Recent Sightings: SNAG’s first Exhibition-in-Print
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This article series from Metalsmith Magazine is named "Recent Sightings" where Bruce Metcalf talks about art, craftsmanship, design, the artists, and techniques. For this 1995 Winter issue, he talks about SNAG's first Exhibition-in-Print.
I recently helped jury SNAG's first Exhibition-in-Print. We reviewed more than 600 entries;. In those more than 3000 slides, I presume the jury saw a reasonably accurate "snapshot" of North American jewelry and metalsmithing at this moment. Although the picture was not complete, it sure was broad.
Jurying so many entries one quickly gets an idea of the standard design devices in current usage. These elements define a broad middle, where many of the objects look very much alike. Obviously, none of this work was included in the Exhibition-in-Print. Nonetheless, I took note of those standard devices, to provide a catalog of overworked clichés that any jeweler or designer who is interested in distinguishing herself from the crowd should studiously avoid - or quote only from an ironic distance.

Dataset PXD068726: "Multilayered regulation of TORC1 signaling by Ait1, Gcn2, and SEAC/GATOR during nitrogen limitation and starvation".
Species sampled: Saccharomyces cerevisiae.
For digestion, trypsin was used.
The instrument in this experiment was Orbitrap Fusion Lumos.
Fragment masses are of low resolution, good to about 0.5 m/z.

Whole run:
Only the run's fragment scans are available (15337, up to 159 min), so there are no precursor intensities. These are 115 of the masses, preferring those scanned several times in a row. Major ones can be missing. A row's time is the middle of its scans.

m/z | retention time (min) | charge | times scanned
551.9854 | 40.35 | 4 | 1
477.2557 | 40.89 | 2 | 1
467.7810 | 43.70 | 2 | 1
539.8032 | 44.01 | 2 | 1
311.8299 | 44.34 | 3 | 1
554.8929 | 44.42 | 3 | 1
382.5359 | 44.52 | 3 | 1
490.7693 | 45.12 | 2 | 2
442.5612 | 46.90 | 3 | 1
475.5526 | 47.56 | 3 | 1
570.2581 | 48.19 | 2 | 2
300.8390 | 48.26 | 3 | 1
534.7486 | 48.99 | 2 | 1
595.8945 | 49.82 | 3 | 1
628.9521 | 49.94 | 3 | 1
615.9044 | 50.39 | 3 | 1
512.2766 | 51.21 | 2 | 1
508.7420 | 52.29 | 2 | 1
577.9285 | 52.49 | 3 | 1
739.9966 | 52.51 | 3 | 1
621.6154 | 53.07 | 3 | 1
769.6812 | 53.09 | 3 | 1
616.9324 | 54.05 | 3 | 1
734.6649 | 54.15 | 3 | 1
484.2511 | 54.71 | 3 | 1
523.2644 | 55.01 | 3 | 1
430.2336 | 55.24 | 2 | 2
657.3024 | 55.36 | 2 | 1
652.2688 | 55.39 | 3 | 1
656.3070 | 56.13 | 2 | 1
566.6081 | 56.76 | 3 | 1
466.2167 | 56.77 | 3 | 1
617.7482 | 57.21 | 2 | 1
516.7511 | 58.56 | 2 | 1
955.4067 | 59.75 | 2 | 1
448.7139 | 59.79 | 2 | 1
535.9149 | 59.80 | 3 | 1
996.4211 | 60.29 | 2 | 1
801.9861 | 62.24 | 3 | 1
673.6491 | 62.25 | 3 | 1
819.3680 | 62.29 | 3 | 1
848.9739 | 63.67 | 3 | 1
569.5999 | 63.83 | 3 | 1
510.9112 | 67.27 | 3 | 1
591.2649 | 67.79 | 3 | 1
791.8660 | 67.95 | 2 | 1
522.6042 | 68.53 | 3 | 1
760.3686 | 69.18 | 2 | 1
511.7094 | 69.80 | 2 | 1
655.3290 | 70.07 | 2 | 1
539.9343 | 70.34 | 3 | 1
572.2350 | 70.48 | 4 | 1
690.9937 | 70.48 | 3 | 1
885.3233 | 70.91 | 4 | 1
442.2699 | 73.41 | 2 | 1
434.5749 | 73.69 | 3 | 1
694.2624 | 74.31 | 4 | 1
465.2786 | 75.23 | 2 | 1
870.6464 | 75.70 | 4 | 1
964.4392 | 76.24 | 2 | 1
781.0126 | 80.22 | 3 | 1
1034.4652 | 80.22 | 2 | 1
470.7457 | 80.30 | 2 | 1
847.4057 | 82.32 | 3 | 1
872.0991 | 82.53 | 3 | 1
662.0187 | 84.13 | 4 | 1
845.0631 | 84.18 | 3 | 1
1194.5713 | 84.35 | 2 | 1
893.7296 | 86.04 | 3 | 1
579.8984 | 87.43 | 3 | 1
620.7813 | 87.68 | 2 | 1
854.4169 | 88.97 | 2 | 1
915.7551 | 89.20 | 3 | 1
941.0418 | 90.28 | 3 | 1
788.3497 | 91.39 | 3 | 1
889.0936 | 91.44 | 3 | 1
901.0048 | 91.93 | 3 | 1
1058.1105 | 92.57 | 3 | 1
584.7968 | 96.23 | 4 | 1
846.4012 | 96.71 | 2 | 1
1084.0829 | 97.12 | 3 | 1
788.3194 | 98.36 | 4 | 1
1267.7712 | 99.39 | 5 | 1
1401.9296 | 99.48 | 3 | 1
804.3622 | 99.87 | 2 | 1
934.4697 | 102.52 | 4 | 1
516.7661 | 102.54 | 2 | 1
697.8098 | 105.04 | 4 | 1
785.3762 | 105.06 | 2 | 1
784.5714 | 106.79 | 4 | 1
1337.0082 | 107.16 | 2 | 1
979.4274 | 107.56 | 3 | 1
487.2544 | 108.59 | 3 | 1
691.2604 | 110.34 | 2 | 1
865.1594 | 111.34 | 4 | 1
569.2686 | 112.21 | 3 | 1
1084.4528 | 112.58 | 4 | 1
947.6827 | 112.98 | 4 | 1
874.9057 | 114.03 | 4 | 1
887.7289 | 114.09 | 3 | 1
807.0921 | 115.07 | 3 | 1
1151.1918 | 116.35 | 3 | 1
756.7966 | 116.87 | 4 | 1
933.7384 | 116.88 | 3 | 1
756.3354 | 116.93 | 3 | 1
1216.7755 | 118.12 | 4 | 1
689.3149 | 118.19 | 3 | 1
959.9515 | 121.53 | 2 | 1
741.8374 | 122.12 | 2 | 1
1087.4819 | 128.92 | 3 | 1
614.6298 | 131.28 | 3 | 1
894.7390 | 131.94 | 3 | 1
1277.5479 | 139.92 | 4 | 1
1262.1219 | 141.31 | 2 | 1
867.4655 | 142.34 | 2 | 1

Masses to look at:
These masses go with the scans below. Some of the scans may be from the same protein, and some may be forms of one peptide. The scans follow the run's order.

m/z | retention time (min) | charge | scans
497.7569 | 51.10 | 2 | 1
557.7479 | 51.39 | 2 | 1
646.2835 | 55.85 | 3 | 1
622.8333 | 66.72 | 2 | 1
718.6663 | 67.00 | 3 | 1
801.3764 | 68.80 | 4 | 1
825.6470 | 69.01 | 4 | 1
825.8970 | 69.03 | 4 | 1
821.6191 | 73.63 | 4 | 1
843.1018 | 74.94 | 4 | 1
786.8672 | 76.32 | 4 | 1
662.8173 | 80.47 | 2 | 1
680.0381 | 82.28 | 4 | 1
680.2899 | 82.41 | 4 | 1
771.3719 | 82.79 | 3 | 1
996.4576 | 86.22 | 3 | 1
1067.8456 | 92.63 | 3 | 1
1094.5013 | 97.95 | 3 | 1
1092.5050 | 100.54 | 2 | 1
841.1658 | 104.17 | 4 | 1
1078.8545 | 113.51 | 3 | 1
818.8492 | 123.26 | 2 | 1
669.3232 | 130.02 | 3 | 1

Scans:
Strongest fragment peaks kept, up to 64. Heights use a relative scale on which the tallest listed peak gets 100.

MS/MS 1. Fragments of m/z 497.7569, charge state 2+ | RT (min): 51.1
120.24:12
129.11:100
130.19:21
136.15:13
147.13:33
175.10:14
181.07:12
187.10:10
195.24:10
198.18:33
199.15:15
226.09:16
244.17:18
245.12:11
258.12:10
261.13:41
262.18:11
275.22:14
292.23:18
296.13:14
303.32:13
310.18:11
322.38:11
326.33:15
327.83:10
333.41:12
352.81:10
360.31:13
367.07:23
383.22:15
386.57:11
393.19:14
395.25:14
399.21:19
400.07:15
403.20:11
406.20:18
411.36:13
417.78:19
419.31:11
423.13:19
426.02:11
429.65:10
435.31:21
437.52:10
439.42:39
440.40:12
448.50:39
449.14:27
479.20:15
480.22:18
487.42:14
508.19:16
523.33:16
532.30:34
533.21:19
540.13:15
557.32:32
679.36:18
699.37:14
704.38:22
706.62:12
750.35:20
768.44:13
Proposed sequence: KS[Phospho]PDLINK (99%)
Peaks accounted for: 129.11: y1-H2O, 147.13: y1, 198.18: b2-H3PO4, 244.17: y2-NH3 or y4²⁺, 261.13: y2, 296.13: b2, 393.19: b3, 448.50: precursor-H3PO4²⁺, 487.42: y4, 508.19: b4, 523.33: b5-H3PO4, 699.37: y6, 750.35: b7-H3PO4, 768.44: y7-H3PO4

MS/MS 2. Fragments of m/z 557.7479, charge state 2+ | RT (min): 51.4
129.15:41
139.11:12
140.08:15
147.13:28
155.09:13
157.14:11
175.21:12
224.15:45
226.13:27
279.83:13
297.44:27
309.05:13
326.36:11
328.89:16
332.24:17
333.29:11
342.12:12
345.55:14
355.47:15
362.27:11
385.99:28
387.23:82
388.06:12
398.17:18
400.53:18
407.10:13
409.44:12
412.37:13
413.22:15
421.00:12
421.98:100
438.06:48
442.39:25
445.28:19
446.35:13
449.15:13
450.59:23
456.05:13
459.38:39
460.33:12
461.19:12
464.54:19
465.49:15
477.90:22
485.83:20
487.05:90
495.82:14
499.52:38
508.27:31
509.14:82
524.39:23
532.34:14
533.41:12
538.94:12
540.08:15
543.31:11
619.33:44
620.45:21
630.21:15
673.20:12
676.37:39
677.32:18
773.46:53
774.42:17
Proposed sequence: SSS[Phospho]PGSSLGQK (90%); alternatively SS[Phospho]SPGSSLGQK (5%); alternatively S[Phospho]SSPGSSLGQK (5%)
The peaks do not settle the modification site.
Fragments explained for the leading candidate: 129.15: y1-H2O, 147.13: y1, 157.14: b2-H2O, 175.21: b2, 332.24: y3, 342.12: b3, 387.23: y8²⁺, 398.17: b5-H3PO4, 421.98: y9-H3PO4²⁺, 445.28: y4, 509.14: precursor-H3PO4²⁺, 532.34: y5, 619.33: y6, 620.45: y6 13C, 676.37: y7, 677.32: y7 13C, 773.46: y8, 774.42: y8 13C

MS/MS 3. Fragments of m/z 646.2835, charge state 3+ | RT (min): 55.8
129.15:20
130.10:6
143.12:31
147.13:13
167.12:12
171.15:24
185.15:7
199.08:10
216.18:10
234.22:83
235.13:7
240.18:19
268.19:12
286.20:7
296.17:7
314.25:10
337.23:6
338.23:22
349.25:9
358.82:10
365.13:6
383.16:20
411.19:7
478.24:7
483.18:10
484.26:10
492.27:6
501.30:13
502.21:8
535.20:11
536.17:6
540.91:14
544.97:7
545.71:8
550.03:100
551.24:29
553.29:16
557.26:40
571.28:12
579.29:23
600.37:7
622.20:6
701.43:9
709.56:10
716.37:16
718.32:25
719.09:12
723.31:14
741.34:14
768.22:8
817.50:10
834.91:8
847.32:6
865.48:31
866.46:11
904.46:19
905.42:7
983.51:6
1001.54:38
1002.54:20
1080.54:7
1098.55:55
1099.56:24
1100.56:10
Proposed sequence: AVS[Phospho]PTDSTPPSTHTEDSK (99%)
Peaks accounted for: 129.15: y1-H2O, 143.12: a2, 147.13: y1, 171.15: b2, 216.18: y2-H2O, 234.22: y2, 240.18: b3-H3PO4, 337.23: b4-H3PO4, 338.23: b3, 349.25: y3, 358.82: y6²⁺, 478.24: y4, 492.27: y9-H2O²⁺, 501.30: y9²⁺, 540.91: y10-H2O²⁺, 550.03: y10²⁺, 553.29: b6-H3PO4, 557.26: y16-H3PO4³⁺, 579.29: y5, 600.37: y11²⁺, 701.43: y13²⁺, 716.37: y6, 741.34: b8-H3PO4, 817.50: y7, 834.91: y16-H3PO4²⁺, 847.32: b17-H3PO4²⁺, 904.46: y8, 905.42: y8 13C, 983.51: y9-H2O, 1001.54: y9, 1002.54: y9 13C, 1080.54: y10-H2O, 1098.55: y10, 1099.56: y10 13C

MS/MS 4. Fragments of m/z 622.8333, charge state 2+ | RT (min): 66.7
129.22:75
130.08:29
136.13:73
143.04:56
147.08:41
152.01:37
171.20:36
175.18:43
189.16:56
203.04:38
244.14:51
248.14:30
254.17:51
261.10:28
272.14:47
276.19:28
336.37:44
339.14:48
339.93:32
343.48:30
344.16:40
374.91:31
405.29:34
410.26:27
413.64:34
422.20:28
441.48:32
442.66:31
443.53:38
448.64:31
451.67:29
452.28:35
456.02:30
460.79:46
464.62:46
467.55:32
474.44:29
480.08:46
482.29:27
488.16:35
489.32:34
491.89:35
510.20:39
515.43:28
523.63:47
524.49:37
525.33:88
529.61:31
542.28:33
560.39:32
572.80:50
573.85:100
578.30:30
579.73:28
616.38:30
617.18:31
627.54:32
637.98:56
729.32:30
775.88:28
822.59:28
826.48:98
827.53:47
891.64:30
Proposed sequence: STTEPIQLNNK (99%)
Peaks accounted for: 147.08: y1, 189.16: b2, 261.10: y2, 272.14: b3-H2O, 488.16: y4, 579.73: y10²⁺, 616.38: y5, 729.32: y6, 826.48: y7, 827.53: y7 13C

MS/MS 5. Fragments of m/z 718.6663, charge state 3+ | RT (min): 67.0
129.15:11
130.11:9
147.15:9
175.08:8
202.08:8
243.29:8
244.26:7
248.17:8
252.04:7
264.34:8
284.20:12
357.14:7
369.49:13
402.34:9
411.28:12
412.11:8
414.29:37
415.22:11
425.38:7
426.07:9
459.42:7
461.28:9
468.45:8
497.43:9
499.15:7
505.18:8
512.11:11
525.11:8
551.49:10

#1: and still champion: very flat constructions that treat metal as if it was cardboard. One of metal's most intriguing characteristics is that it is malleable, and thus can be molded into an infinite range of three-dimensional shapes. That's the great potential of hammer work. Metal can be formed. With the hydraulic press, it can even be formed cheaply in thousands of units. When metal takes on form, light and shadow play across the surface, and it takes on an unmistakable (and seductive ) dimensionality. The cardboard mentality seems to grow from a desire to simply make stuff quickly. The standard solution is to laminate several layers on top of each other, usually as a number of graphic bits floating on a geometric background. Either this approach must be very popular with the buying public, or perhaps it's a manifestation of laziness: easy design married to undemanding craftsmanship.
#2: roll-printing, fusing, and clumsy reticulation as surface texture. The roll-printed screen texture is still very much with us. Texture has replaced polished metal as the default finish for mid-level handmade jewelry, all kinds of torch textures are showing up, too. In many cases, crusty surfaces seem to signify the archaic and the "primitive", as if bogus artifacts were somehow more authentic than jewelry with polished surfaces. Perhaps these jewelers should take a look at German jewelry from the 50's and 60's, to see how texture can be used artfully.
#3: shapes and motifs that hundreds of people use: A). simple forged spirals stuck on other forms; B). flat onglette and shield shapes, both horizontal and vertical; C). big-link chains of squares, triangles, spirals, and zigzags; and D). fish as primal symbols ( replacing doggies ). Use any one of these and you're almost guaranteed mediocrity.
#4: bullet cabachons as pendants. Twenty years ago the tall bullet cabochon was big news. It's not anymore.